By Gary Thomas
Environmental Benefits of
Issues With Natural Burials
Sites Involved in Natural
Sources and Further Reading
Natural burials, sometimes referred to as green burials, are a more
natural and eco-friendly way of being laid to rest. Various changes are
made to the normal burial routine to ensure that the burial is as close
to nature as possible, and the body is in time returned to the Earth.
The idea of a natural burial is not a new one: for centuries people
buried their dead in this way, though the practise became less popular
after the American Civil War. Now, there is a revival in natural burial
grounds, with many available sites springing up over the last twenty
In this article, the environmental benefits of a green burial are
outlined, as well as the issues that some people have with the process.
Many people are now choosing a natural burial in a serene piece
of countryside or forest, where the grave is more likely to be marked
with a tree than a headstone. Image Source: Department
For Natural Resources, Kentucky.
Benefits of Natural Burials
The main way in which green burials are eco-friendly is via the use
of sustainable materials. Biodegradable coffins are often used instead
of conventional hardwood coffins or concrete vaults. These will break
down, along with the body, and become part of the soil. Biodegradable
coffins can be made from a variety of materials, from cardboard to
papier maché. More expensive biodegradable coffins, made from
sustainable willow, wicker and bamboo, are also available.
Alternatively, a burial shroud may be used instead.
Embalming, the process of chemical preserving a body for a short
period of time, is often not undertaken during a natural burial as the
chemicals can be harmful to the local ecosystem. Embalming will also
prevent the body from breaking down, as the chemicals used can inhibit
the microbial decomposers that are needed to recycle the body
naturally. Alternatively, more eco-friendly embalming chemicals can be
used, which do not contain formaldehyde.
Traditional burial sites also become full up relatively quickly, and
the land cannot be used for anything else. However, a green burial site
is often indistinguishable from a normal field or woods and so in the
future these can be passed across to wildlife trusts when they are
full, to become parkland or gardens.
Furthermore, natural burials offer an economical advantage over
traditional burials, whilst still providing a respectful and poignant
service. For example, a biodegradable coffin made from cardboard is
often around the £60 mark. Advocates of natural burials say they are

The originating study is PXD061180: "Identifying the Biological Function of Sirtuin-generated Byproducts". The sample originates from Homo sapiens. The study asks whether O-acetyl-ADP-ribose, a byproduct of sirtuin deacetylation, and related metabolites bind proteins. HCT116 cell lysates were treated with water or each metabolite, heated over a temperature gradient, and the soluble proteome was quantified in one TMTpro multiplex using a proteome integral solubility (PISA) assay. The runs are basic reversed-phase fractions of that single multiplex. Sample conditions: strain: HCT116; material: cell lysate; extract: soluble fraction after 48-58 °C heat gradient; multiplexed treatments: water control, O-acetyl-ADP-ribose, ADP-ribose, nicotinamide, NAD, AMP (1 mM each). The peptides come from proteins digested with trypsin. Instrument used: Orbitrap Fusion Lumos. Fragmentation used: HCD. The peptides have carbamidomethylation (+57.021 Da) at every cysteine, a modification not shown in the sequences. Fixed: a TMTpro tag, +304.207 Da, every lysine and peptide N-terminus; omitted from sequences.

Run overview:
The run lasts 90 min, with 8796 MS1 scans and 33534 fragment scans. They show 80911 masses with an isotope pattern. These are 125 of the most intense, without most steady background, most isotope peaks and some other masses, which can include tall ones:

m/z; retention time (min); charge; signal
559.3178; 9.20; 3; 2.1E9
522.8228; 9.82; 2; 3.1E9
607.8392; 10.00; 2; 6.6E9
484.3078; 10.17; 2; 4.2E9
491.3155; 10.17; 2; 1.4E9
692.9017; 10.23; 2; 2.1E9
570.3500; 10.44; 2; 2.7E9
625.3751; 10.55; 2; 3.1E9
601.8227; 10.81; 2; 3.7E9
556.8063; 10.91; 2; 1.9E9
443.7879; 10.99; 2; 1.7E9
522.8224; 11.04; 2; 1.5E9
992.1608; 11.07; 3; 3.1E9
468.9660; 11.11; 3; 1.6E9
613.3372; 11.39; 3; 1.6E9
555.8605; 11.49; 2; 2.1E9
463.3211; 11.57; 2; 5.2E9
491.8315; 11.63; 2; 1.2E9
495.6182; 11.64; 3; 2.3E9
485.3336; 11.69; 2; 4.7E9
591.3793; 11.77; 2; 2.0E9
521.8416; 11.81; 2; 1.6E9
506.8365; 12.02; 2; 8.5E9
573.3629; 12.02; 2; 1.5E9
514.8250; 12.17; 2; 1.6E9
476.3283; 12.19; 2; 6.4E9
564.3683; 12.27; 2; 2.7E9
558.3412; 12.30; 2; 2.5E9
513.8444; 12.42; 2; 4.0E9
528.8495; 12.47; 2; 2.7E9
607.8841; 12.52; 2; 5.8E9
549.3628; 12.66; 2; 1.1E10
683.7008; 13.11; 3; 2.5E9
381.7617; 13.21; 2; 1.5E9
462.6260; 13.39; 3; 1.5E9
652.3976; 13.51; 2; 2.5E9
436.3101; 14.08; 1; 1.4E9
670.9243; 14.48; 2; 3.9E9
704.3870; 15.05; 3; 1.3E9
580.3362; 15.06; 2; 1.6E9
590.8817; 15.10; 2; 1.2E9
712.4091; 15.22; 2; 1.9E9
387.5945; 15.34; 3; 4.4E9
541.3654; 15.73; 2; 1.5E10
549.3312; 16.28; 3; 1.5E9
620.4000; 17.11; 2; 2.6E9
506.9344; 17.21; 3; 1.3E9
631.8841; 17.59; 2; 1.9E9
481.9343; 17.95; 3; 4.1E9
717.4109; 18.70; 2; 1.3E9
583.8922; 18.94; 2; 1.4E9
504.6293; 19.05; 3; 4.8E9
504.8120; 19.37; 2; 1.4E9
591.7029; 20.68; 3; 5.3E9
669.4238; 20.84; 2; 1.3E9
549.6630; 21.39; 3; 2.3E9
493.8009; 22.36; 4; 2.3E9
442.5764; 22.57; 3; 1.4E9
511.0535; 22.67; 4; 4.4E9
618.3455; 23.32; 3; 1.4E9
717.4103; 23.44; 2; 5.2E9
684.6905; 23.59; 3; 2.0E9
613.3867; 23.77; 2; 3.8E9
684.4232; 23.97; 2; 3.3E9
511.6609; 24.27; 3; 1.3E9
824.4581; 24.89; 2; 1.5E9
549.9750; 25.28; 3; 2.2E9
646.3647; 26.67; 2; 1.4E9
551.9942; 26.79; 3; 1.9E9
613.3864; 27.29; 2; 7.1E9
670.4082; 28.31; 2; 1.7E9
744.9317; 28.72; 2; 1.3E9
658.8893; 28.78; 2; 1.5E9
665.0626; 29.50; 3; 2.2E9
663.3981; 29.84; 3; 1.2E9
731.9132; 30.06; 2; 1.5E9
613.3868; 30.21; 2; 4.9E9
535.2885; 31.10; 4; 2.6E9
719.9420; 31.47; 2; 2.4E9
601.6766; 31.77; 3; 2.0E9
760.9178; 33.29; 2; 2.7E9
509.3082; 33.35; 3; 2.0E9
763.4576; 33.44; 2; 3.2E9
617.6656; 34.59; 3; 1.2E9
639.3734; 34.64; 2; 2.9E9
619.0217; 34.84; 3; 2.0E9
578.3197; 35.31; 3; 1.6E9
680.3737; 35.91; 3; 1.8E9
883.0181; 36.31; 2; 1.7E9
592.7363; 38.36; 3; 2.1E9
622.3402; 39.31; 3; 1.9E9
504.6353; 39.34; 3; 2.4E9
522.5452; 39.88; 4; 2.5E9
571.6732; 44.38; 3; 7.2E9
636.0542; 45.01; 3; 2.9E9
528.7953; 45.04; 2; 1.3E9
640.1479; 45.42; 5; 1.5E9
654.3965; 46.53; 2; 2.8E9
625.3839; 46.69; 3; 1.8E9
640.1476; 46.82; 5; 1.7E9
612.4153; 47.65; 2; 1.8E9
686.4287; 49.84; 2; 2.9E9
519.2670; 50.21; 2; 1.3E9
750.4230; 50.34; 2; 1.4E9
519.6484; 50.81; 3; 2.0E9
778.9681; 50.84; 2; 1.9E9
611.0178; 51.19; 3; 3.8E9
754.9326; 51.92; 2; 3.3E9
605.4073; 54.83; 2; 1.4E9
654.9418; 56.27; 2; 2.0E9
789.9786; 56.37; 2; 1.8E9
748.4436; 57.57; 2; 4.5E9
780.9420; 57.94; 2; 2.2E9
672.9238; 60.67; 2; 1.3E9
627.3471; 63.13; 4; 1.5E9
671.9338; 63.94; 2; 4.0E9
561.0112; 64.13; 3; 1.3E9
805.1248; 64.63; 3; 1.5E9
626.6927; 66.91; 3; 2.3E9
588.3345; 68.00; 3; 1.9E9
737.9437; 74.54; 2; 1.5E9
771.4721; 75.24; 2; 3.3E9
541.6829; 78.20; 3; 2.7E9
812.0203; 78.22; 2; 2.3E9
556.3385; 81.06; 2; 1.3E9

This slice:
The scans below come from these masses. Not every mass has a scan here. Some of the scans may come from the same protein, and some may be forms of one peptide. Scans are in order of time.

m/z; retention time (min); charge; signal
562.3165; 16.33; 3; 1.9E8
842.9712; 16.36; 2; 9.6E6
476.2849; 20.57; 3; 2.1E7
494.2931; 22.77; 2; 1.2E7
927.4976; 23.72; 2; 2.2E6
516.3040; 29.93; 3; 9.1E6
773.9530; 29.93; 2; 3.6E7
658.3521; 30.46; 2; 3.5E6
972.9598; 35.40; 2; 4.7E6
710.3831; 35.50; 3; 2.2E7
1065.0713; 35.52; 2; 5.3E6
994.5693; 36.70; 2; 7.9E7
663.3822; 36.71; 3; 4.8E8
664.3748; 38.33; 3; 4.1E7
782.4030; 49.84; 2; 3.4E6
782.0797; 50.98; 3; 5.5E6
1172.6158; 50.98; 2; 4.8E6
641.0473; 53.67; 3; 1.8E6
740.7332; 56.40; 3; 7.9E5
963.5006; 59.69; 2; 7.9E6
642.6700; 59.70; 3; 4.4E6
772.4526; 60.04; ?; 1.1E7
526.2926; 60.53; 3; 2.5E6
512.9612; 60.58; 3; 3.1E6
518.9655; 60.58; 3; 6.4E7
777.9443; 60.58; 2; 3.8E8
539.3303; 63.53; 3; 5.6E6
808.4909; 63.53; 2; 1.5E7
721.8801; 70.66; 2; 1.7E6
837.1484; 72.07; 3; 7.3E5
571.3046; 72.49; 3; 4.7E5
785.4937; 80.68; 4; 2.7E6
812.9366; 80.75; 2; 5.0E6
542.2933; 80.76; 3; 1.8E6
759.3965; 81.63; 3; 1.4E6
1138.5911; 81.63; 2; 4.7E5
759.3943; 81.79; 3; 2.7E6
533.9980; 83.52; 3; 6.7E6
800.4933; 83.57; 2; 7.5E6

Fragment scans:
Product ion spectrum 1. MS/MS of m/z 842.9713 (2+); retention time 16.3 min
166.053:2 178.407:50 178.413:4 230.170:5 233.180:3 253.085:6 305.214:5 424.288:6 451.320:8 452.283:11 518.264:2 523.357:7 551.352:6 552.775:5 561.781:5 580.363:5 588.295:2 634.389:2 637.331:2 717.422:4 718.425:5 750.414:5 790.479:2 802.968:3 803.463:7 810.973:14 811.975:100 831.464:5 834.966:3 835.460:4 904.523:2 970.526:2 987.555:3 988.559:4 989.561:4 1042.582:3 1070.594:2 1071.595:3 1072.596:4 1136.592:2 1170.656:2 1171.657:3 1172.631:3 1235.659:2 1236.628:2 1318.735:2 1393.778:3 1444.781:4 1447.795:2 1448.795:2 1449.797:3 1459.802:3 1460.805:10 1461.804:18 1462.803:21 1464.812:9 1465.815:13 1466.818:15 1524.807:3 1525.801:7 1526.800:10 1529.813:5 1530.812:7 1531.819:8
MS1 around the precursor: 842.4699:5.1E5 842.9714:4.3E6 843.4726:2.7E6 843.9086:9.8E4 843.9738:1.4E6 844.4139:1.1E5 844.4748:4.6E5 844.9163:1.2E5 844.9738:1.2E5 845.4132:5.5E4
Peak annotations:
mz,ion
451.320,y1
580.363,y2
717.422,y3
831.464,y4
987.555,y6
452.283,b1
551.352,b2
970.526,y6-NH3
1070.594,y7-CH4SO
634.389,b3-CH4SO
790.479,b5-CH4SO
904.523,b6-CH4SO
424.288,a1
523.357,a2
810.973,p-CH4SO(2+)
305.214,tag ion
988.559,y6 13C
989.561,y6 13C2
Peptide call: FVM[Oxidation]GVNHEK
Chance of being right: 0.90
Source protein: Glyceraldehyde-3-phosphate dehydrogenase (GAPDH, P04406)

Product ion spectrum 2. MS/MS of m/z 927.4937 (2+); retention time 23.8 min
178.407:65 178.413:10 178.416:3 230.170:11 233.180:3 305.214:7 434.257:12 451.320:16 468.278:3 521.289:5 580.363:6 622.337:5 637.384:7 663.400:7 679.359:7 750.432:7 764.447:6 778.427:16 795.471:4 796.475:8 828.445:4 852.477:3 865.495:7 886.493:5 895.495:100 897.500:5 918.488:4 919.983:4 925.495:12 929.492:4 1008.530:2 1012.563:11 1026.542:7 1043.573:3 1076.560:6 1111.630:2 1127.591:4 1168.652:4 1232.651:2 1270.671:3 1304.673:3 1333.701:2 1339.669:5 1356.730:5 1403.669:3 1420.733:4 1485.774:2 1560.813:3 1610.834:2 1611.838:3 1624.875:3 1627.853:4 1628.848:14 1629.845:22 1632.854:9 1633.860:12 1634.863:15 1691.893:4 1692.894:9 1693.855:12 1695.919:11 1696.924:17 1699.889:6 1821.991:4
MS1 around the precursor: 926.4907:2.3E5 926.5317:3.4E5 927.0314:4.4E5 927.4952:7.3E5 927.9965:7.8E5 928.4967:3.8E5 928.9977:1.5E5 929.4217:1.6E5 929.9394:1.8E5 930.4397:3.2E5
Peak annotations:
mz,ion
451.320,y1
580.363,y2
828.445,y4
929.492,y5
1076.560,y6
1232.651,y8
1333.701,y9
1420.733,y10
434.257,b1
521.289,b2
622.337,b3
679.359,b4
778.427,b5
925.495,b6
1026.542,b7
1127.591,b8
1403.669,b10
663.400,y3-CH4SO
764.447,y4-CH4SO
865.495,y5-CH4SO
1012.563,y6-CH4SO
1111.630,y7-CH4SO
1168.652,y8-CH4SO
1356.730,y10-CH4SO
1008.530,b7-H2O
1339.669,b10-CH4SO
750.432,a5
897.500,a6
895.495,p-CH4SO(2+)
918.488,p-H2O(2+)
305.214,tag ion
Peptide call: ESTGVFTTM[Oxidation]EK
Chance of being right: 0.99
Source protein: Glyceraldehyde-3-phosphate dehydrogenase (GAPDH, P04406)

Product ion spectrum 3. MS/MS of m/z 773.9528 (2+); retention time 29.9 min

content with the idea, because it means the person will always be a
part of the Earth and in this sense are never really gone.
Issues With Natural
People are often wary about natural burials and several myths have
sprung up which can often put people off. However, most of these issues
are unfounded. Listed below are some common issues raised:
- Legality: The service is perfectly legal, providing that standard
laws and regulations are adhered to. For example, There is a legal
requirement to mark an individual grave in some respect, but this can
be done with a granite slab, a tree or even an electronic chip instead
of a traditional headstone. A natural burial can be performed on
private land or in any cemetery that is willing to accommodate the
- Disease: There have been concerns that not embalming the body at
the time of burial can lead to infection of local water supplies. This
is not the case according to Gordon Maupin, the Executive Director of
the Wilderness Center, a US-based, non-profit nature center that
specialises in natural burials. Talking to energy
digital, Maupin says that it is simple biology that disproves
the idea that disease can be transferred from the buried bodies, as
soil microbes will break down anything dangerous into its elemental
form, rendering it harmless.
- Animal Disturbance: All bodies in a natural burial are buried to
a sufficient depth so that no animal could dig down to reach them,
hence leaving the body undisturbed.
- Religion: Though the ground in which the person is buried is
often not consecrated, individual sites can be blessed. Priests in the
UK are warming to the idea of greener cemeteries, as limited church
budgets mean that traditional graveyards can fall into disrepair.
The only real issue with a green burial is personal feeling towards
Sites Involved in
Natural burial is now a rapidly growing alternative to conventional
burial and there are currently over 200 natural burial sites in the UK
alone. The first modern natural burial site in the UK was ‘The Woodland
Burial’ at Carlisle cemetery. This site opened in 1993, and each grave
is marked by an Oak tree instead of a headstone. The first privately
owned natural burial ground in the UK, the Greenhaven Woodland Burial
Ground near Rugby, was opened a year later in 1994.
In the United States, the Green Burial Council is
the main organisation that deals with natural burials. Through their
website, a provider of green burials can be found in any state or
Sources and Further
is a green Burial? The Guardian, July 2004
Green Burial Council
Burial grounds-Legal Procedures
For the Dead, Respect for the Environment Energy digital,